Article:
One in every three people 65 years or older suffers from a degree of hearing loss, according to Hearing Loss Association of America. It could be that they took precautions early in life to save their hearing but was it enough?

Hearing deficients related to aging amount to the break down of many delicate hair cells in the cochlea, the inner ear, that move when sound hits them. Loud sounds play a big part in that process, however. It’s the little things you do now that can save those tiny hairs, reducing the danger of hearing loss as a person ages. There is no guarantee that you won’t be that one in three who experiences some hearing loss, but the odds are in your favor if you take steps to protect your ears now. Consider three simple things you can do to lower your risk of hearing loss.

1. Do a Home Noise Evaluation

Evaluating your home environment is a good place to start. Try to figure out what things there might expose your ears to uncomfortable noise levels. For example, what is the normal TV volume in your home? How about your tunes? Do you use headphones to listen to them?

Now is a good time to lose the headphones. Sound travels in waves. Headphones and ear buds introduce those waves directly into the ear canal. It’s a little like the difference shooting a gun from point blank range instead of from 100 feet away. By putting headphones on, you are exposing your ears to sound waves that are much stronger than they should be and damage the intricate components of your ears in the process.

Consider what other things you might do around the house that can introduce loud noise into your life. Perhaps you have a woodworking shop or some other craft that requires you to use loud equipment? Even things like mowing the lawn will take a toll. You don’t have to stop doing the things you love, just make sure you have the proper ear protection on hand when you do them like noise dampening ear muffs.

2. Exercise Regularly

Exercise is one of the best things you can do for your body – including your ears. Regular fitness schedule lowers your risk of chronic illnesses like diabetes or hypertension. These illnesses can affect your hearing as you get older. The truth is any kind of exercise will do, so go out and pick something you really enjoy like swimming or biking. Keep track of your activity, too, and ensure you meet the recommended standards offered by the Centers for Disease Control and Prevention. For adults, that means about 150 minutes a week of moderate to intense aerobic activity along with strength training at least two days a week.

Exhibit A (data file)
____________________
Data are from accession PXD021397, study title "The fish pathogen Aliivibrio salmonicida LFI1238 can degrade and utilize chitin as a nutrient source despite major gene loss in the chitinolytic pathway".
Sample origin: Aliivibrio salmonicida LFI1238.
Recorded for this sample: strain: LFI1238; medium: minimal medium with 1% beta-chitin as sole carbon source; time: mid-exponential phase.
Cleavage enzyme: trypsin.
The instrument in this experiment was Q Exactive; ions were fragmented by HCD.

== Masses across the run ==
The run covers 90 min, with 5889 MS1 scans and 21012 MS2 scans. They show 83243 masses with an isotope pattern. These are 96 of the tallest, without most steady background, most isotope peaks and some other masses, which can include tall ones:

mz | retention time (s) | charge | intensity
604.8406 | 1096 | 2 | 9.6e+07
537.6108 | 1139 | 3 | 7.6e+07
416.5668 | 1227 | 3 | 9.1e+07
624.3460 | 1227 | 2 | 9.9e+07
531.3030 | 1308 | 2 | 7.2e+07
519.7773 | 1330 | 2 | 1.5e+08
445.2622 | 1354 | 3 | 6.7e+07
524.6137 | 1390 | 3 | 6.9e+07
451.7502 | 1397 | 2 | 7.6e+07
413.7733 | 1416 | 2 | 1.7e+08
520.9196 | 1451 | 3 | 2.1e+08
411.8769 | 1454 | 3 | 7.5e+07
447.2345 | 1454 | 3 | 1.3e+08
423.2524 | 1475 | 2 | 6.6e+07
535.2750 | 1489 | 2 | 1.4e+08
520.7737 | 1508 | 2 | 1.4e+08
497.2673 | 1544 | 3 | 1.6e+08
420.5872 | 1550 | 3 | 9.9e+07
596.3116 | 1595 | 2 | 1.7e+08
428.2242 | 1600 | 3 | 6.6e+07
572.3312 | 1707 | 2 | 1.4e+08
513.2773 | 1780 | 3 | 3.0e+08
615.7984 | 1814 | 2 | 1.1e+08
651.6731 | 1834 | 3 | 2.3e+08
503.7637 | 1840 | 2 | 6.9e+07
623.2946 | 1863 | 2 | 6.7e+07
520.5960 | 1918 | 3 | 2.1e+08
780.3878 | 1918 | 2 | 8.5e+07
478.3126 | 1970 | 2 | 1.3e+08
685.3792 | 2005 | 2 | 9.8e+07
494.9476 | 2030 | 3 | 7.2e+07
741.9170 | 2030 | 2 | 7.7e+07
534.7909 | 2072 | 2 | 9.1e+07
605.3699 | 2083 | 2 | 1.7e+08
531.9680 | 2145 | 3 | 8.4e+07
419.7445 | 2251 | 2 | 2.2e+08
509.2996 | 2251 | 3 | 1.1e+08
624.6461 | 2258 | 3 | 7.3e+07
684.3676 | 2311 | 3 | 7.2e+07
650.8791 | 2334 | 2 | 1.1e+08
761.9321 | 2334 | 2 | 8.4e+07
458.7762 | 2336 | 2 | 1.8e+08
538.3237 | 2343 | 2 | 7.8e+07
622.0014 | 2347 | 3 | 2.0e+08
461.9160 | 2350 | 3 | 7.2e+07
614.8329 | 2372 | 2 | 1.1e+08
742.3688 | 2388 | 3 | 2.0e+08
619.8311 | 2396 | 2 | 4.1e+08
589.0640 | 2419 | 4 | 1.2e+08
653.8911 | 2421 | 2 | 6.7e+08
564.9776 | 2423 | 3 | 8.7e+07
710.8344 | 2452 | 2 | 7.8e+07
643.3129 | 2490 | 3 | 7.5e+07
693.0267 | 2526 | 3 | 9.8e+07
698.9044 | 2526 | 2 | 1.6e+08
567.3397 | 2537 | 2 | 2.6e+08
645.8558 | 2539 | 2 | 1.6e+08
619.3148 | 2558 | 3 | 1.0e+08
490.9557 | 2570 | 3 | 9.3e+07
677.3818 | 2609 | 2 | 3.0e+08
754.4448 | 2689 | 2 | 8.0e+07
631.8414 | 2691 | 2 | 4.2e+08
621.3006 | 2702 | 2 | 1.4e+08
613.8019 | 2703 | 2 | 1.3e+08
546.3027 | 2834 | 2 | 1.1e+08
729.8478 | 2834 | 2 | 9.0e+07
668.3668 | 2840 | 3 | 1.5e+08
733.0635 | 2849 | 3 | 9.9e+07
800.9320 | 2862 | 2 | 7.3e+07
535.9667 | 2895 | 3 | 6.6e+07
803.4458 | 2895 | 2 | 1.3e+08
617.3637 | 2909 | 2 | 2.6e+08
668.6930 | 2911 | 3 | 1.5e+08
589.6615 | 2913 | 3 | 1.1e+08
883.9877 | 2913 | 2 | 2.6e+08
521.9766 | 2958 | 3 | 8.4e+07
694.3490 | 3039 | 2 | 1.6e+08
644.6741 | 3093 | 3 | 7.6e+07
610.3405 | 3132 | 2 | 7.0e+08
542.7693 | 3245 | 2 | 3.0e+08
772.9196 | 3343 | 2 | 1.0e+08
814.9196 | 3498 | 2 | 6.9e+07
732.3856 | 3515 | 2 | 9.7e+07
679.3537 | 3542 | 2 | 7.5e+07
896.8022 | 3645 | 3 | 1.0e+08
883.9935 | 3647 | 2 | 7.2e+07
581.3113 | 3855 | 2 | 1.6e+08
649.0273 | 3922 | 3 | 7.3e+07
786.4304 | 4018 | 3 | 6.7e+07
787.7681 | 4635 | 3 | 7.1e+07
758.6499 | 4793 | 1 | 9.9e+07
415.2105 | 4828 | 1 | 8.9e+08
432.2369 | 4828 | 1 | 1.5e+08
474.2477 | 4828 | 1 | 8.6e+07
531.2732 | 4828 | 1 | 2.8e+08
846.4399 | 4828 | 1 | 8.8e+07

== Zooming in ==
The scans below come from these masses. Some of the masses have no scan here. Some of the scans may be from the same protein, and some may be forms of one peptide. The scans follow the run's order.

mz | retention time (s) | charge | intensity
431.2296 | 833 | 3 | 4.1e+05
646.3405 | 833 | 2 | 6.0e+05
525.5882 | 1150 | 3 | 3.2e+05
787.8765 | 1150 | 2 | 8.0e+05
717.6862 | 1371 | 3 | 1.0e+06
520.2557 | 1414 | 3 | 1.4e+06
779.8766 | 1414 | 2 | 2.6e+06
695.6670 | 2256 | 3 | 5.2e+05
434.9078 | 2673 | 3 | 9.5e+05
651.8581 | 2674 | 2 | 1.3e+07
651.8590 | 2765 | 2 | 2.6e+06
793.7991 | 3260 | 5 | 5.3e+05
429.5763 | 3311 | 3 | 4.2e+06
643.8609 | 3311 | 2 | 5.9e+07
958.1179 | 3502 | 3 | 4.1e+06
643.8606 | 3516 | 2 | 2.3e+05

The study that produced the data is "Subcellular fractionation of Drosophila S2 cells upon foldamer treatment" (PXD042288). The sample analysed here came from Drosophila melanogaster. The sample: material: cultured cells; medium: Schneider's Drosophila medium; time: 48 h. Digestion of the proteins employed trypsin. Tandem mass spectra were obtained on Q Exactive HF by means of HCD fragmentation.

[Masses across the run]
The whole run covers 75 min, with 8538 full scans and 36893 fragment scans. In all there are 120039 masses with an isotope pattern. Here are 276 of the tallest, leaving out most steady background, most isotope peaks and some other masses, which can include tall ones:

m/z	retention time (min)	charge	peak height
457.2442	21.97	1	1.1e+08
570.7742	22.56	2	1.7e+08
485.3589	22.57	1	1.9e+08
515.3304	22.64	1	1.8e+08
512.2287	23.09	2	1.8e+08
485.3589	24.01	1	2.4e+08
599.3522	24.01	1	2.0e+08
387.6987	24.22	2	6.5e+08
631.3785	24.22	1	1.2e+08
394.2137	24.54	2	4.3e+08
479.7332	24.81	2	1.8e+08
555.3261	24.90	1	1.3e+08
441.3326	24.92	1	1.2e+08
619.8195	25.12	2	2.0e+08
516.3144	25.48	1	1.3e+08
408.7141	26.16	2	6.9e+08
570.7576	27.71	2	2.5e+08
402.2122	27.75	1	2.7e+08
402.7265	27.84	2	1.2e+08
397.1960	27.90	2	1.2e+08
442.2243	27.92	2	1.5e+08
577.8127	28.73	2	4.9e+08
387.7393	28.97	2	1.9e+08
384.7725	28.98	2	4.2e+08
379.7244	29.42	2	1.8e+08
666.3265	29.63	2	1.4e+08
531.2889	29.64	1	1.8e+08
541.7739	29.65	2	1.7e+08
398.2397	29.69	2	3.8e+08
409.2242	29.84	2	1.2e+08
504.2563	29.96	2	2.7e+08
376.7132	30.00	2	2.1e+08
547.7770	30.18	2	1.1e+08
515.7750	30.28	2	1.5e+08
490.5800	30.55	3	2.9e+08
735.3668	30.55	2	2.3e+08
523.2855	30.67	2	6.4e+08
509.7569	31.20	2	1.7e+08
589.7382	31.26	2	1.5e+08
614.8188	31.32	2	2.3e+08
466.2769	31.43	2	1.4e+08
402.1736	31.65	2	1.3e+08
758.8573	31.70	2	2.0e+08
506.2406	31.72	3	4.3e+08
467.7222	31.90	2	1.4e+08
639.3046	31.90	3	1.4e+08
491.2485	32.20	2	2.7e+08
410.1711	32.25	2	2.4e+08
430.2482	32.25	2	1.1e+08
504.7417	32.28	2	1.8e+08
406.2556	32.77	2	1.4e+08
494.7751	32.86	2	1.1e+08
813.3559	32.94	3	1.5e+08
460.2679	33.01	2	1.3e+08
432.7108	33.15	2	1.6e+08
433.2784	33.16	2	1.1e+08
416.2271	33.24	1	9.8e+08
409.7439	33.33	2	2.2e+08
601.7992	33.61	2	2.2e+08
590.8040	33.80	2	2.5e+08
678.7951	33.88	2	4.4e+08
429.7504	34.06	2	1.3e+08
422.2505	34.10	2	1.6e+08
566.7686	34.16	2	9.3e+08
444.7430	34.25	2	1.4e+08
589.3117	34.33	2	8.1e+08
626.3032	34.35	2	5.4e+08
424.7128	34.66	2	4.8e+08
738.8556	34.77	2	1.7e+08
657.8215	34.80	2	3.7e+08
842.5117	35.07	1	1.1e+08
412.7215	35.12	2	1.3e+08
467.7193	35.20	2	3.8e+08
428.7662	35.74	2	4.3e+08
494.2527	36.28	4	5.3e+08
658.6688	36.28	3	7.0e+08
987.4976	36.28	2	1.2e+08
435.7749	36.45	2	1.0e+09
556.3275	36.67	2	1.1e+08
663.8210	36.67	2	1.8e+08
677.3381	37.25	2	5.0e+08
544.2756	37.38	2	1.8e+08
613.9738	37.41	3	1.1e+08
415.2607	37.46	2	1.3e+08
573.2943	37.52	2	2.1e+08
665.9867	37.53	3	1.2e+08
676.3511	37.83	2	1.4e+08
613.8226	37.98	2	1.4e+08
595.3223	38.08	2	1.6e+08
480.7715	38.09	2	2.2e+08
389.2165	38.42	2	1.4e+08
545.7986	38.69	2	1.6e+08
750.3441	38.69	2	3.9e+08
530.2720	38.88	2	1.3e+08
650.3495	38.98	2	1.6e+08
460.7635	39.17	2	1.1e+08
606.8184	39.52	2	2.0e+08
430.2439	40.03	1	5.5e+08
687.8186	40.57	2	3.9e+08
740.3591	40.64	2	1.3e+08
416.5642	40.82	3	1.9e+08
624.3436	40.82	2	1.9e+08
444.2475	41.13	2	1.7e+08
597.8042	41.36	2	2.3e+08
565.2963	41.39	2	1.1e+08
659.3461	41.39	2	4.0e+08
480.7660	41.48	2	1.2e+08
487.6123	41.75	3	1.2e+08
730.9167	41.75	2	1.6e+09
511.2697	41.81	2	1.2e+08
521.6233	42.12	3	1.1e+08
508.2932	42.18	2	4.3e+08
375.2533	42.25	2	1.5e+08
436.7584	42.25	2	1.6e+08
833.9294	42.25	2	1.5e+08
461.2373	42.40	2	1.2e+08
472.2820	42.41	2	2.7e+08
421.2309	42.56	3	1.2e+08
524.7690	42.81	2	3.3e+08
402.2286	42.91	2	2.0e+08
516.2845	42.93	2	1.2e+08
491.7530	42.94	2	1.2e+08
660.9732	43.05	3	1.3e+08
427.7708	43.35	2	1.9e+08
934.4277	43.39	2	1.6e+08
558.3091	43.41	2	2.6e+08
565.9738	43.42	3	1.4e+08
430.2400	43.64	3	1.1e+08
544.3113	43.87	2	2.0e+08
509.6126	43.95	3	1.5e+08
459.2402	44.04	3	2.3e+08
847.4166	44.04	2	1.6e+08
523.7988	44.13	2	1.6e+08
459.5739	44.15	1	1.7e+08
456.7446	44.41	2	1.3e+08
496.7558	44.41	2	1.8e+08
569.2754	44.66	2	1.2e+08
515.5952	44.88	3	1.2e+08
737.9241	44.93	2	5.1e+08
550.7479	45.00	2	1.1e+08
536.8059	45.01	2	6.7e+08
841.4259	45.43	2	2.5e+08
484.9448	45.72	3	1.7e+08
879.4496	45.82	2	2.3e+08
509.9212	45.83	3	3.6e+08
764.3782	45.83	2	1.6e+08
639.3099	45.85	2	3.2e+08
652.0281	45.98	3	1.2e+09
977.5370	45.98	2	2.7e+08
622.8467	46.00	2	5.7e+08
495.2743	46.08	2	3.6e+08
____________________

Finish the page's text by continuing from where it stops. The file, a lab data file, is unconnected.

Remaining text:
3. Get Regular Ear Checkups

Like most health problems, the earlier you detect hearing loss, the better. A regular ear check-up will spot problem areas and allow you to see an ear specialist if necessary. For most people, it will also mean the occasional professional hearing test. Get the first one as early in life as possible. This can serve as a baseline as you grow older. When you get additional tests every few years, you will start to see how your hearing is changing. If you notice a drop, medical intervention might be able to slow or even stop the hearing loss progression.

A trip to the doctor each year for an ear exam helps you manage your hearing and control loss. The doctor can eliminate earwax blockage safely, for example. A physician will also know what types of drugs put your hearing at risk, preventing medication-related damage.

There is no perfect way to make sure you don’t have hearing loss later in life, but a little forward-thinking will certainly improve your odds of enjoying your golden years with the best hearing possible.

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